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How to Eat Flushing: A One-Day Food Tour of NYC's Greatest Chinatown

Max, Outstanding post and makes me want to shirk all of my responsibilities and run to Flushing right NOW! Can't wait to take your tour and discover new things along the way. Thanks for posting. Kevin

For the Best Food in Bangkok, Hit the Streets

Regarding Kintsukori's comment about Indonesia -- if you go to see Borobudur and Prambanan near Yogyakarta (Java), be sure to check out the bird market in town -- it's one of the most incredible markets I've ever seen, but not for the feint of heart nor for card-carrying PETA members. It's also an open-air food market, and it will amaze you (both positively and negatively) beyond your expectations. If you need a guide let me know -- I have a excellent one who can take you anywhere.

For the Best Food in Bangkok, Hit the Streets

Kenji, Great article -- takes me back to my fun-filled days combing the streets of BKK -- including Soi 38, Chinatown, along the river and in so many other great areas. I've had the same mango sticky rice at the same place as you did -- excellent. And down at the very end of Soi 38 there is a soup woman beneath a little tree mankind what to me was by far the best food along that bustling strip. There are so many no-name little indents alongs the streets and alleys throughout BKK. I love the countless pushcarts selling fresh pomegranate juice when it's in season -- and the way they make it is very cool to watch. One of the most exciting urban food areas -- ugh, makes me soooo homesick for Asia.... Enjoy! K

The Serious Eats Guide to Shopping for Asian Noodles

Hi gamingwithbaby, Thanks for the comments and questions. I agree with what Kenji is saying -- it's really a dish rather than a unique noodle. And the noodle/flavor packs are, indeed, pre-fried and dried. The result is as Kenji stated, and the only thing I would add to that is that the noodles--because of their pre-frying--are pretty high in calories before you even open the pack or add the flavoring (which if is in the package is also very high in sodium). Bottom line: Kenji's mother did it best and made it from "scratch." Sure wish I could have grown up on such awesome eats! Thanks, Kenji, for your input on this. K.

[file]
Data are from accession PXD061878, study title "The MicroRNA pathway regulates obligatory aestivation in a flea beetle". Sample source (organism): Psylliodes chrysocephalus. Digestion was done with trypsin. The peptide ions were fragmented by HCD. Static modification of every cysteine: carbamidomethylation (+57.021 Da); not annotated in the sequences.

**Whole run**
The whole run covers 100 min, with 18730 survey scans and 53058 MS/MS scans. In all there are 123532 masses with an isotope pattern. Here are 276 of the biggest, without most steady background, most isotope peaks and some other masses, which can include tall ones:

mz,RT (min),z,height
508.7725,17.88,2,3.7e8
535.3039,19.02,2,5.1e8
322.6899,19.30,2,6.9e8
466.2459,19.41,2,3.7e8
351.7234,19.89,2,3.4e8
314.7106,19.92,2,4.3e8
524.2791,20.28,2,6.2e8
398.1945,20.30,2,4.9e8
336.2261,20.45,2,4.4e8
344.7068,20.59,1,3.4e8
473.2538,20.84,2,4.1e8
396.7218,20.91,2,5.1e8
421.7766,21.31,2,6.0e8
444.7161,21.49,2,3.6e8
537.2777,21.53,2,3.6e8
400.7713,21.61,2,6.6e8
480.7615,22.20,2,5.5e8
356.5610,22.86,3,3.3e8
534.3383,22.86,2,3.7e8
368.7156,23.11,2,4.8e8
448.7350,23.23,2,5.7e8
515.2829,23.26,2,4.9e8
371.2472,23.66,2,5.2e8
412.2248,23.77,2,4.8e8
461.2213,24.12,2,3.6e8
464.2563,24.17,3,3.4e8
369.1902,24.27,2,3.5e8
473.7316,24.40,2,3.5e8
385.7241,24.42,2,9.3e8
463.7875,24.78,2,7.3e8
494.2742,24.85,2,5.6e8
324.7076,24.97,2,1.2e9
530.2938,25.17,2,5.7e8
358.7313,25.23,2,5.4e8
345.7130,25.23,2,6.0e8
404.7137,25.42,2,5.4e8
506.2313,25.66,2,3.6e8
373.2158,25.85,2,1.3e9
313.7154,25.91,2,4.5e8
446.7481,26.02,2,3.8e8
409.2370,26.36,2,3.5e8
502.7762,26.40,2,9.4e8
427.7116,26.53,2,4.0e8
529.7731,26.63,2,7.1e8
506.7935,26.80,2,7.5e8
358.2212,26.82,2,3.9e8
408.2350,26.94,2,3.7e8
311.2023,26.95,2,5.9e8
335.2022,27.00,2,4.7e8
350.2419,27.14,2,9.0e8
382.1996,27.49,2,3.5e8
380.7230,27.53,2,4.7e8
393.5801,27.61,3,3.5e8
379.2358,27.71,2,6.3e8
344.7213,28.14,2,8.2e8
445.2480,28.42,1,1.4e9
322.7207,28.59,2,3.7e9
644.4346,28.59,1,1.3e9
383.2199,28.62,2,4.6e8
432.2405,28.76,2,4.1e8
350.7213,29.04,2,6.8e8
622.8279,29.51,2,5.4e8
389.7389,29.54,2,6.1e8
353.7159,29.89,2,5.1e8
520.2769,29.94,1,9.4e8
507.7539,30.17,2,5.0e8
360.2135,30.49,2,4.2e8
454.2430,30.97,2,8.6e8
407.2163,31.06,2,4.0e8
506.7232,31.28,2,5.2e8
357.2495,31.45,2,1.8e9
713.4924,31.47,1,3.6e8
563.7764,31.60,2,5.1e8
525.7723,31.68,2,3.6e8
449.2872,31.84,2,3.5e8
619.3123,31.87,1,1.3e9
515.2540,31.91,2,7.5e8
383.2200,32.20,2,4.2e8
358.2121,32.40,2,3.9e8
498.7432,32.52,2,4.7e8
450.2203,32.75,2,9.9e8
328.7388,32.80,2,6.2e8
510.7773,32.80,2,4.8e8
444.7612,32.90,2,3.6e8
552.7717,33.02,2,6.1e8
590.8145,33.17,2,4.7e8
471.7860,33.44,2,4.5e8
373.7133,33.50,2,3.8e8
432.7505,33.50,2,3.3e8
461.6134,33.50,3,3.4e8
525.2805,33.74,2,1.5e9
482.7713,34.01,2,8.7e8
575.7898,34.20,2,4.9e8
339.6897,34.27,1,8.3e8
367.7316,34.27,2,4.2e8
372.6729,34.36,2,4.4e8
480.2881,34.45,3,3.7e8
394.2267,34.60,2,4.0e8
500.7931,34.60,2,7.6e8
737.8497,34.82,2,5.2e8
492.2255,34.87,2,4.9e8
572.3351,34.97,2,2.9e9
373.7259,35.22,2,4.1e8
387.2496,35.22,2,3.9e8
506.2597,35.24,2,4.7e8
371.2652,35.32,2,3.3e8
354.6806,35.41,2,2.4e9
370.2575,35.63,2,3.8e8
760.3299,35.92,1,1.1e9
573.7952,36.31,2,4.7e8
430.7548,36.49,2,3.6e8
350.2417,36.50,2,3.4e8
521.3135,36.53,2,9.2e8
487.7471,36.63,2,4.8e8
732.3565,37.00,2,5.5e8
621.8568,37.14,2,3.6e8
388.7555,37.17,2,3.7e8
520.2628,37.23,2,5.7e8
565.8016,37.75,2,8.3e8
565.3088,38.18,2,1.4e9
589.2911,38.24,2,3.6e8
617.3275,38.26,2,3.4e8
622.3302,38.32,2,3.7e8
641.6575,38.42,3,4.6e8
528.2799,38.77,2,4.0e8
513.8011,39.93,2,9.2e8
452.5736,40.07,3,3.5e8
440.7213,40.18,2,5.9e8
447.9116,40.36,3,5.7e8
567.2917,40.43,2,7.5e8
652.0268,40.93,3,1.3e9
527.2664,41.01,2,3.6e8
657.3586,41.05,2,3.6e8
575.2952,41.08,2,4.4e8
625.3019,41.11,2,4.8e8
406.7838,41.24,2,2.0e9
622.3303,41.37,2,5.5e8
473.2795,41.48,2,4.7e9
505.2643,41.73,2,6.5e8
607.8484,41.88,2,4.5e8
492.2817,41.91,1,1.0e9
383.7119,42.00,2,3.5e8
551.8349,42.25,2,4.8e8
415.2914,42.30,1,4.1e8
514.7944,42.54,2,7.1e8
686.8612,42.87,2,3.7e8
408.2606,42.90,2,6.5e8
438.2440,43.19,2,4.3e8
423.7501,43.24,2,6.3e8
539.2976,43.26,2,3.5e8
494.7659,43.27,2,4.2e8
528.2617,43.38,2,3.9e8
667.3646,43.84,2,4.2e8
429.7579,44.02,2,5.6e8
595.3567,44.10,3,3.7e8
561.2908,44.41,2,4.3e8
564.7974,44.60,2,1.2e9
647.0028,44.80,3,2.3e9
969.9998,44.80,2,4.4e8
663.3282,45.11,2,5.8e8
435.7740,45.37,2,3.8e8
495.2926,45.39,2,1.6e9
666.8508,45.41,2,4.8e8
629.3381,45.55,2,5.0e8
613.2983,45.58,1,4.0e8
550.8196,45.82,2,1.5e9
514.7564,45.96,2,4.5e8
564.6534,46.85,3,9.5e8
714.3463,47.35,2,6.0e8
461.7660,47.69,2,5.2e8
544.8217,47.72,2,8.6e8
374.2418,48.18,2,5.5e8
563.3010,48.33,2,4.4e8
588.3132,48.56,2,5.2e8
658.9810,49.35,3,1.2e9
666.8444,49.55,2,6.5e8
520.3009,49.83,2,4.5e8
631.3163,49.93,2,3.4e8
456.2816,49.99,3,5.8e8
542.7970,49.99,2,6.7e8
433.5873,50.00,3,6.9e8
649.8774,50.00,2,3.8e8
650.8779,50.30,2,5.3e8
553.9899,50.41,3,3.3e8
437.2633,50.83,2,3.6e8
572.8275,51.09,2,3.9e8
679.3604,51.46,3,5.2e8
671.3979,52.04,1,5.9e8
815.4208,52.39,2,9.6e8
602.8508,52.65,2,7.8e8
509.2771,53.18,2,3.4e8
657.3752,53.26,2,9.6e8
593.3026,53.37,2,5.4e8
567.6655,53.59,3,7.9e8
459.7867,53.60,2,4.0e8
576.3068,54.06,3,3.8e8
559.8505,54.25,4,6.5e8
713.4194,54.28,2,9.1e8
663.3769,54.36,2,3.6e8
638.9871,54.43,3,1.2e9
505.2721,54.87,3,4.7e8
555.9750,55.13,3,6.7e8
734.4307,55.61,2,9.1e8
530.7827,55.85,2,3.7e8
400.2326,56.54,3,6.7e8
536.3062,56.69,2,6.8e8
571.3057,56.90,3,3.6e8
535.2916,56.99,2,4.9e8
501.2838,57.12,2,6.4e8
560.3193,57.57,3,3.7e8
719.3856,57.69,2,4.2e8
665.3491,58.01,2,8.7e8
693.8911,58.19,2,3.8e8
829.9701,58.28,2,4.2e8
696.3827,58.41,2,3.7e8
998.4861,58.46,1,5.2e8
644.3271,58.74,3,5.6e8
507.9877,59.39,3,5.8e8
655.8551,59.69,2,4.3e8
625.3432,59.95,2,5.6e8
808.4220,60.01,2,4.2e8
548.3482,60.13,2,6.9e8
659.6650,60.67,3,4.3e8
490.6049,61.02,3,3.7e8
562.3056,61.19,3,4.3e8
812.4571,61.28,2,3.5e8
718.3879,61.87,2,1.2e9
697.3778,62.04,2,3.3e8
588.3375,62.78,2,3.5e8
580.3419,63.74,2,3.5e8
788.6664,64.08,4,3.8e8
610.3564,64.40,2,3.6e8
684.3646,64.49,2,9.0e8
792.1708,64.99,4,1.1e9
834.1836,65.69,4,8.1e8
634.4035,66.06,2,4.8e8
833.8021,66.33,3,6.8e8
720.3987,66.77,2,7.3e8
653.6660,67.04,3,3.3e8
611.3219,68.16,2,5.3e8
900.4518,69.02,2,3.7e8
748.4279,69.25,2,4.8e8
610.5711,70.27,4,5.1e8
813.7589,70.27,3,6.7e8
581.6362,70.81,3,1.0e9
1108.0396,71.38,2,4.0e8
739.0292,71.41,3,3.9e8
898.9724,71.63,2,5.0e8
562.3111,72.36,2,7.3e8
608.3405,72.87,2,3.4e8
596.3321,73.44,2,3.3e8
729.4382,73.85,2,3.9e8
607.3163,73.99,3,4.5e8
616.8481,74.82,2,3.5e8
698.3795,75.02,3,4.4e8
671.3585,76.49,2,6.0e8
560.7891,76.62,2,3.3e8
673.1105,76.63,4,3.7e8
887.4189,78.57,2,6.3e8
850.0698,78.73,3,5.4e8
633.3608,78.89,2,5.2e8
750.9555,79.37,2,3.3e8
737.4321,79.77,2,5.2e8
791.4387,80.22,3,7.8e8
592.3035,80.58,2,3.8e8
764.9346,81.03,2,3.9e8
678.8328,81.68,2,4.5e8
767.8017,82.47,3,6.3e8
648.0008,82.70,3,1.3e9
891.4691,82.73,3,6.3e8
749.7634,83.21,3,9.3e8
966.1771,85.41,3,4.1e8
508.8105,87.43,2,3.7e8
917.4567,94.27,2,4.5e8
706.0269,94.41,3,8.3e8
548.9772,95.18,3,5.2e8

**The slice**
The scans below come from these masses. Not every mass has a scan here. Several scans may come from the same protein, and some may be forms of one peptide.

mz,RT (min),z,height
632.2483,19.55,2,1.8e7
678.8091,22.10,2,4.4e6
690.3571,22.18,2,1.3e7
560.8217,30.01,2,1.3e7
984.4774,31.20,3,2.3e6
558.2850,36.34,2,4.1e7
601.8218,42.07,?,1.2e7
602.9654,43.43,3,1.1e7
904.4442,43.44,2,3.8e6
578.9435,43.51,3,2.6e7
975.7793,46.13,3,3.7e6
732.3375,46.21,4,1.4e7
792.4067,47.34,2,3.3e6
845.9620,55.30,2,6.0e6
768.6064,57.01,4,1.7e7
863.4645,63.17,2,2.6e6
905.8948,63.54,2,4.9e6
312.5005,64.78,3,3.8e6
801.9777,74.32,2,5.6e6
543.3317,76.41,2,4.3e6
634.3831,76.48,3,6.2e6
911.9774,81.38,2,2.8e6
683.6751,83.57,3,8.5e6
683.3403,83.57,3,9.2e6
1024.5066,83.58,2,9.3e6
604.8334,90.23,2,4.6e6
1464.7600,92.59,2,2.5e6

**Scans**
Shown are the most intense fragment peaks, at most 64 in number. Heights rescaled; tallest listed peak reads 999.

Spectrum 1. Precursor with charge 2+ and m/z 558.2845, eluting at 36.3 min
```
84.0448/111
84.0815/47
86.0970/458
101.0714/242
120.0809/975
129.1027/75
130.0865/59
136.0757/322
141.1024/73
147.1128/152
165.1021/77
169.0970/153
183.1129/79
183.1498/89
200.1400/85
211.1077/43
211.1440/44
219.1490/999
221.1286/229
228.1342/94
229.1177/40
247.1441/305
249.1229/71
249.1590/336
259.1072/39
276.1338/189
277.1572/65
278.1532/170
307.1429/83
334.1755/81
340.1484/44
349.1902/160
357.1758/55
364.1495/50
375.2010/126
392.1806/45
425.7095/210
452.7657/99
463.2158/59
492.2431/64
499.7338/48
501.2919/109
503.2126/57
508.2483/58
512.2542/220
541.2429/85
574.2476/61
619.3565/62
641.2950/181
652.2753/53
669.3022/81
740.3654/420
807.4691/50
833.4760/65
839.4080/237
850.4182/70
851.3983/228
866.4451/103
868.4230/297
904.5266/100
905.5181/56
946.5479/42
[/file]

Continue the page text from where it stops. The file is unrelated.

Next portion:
The Serious Eats Guide to Shopping for Asian Noodles

johnnytakes5 -- Oops... that's STRAITSGOURMET.COM (as in Straits Chinese). Seem's I'm having all sorts of typo issues today.... K

The Serious Eats Guide to Shopping for Asian Noodles

Hey johnnytakes5, I just saw your question to Kenji from a few weeks ago about finding kaya in the US. You can order it from a very cool couple I recently met who are importing certain foods from Singapore. Contact Jeremy & Kelly at info@straightsgourmet.com and they can send it to you. If you want, include coupon code Woo2014 for a 14% discount. They lived in SG for a few years and are now back in the States, importing (read: no high shipping costs). Their stuff is the real deal, available in stores in SG, but not here. And their kaya is direct from SG. Tell them I mentioned it to you -- I have no interest in what they do, but would love to let them know that I support their efforts. Enjoy. Kevin
ps, Oh yeah, and sorry about the typo on "banh"....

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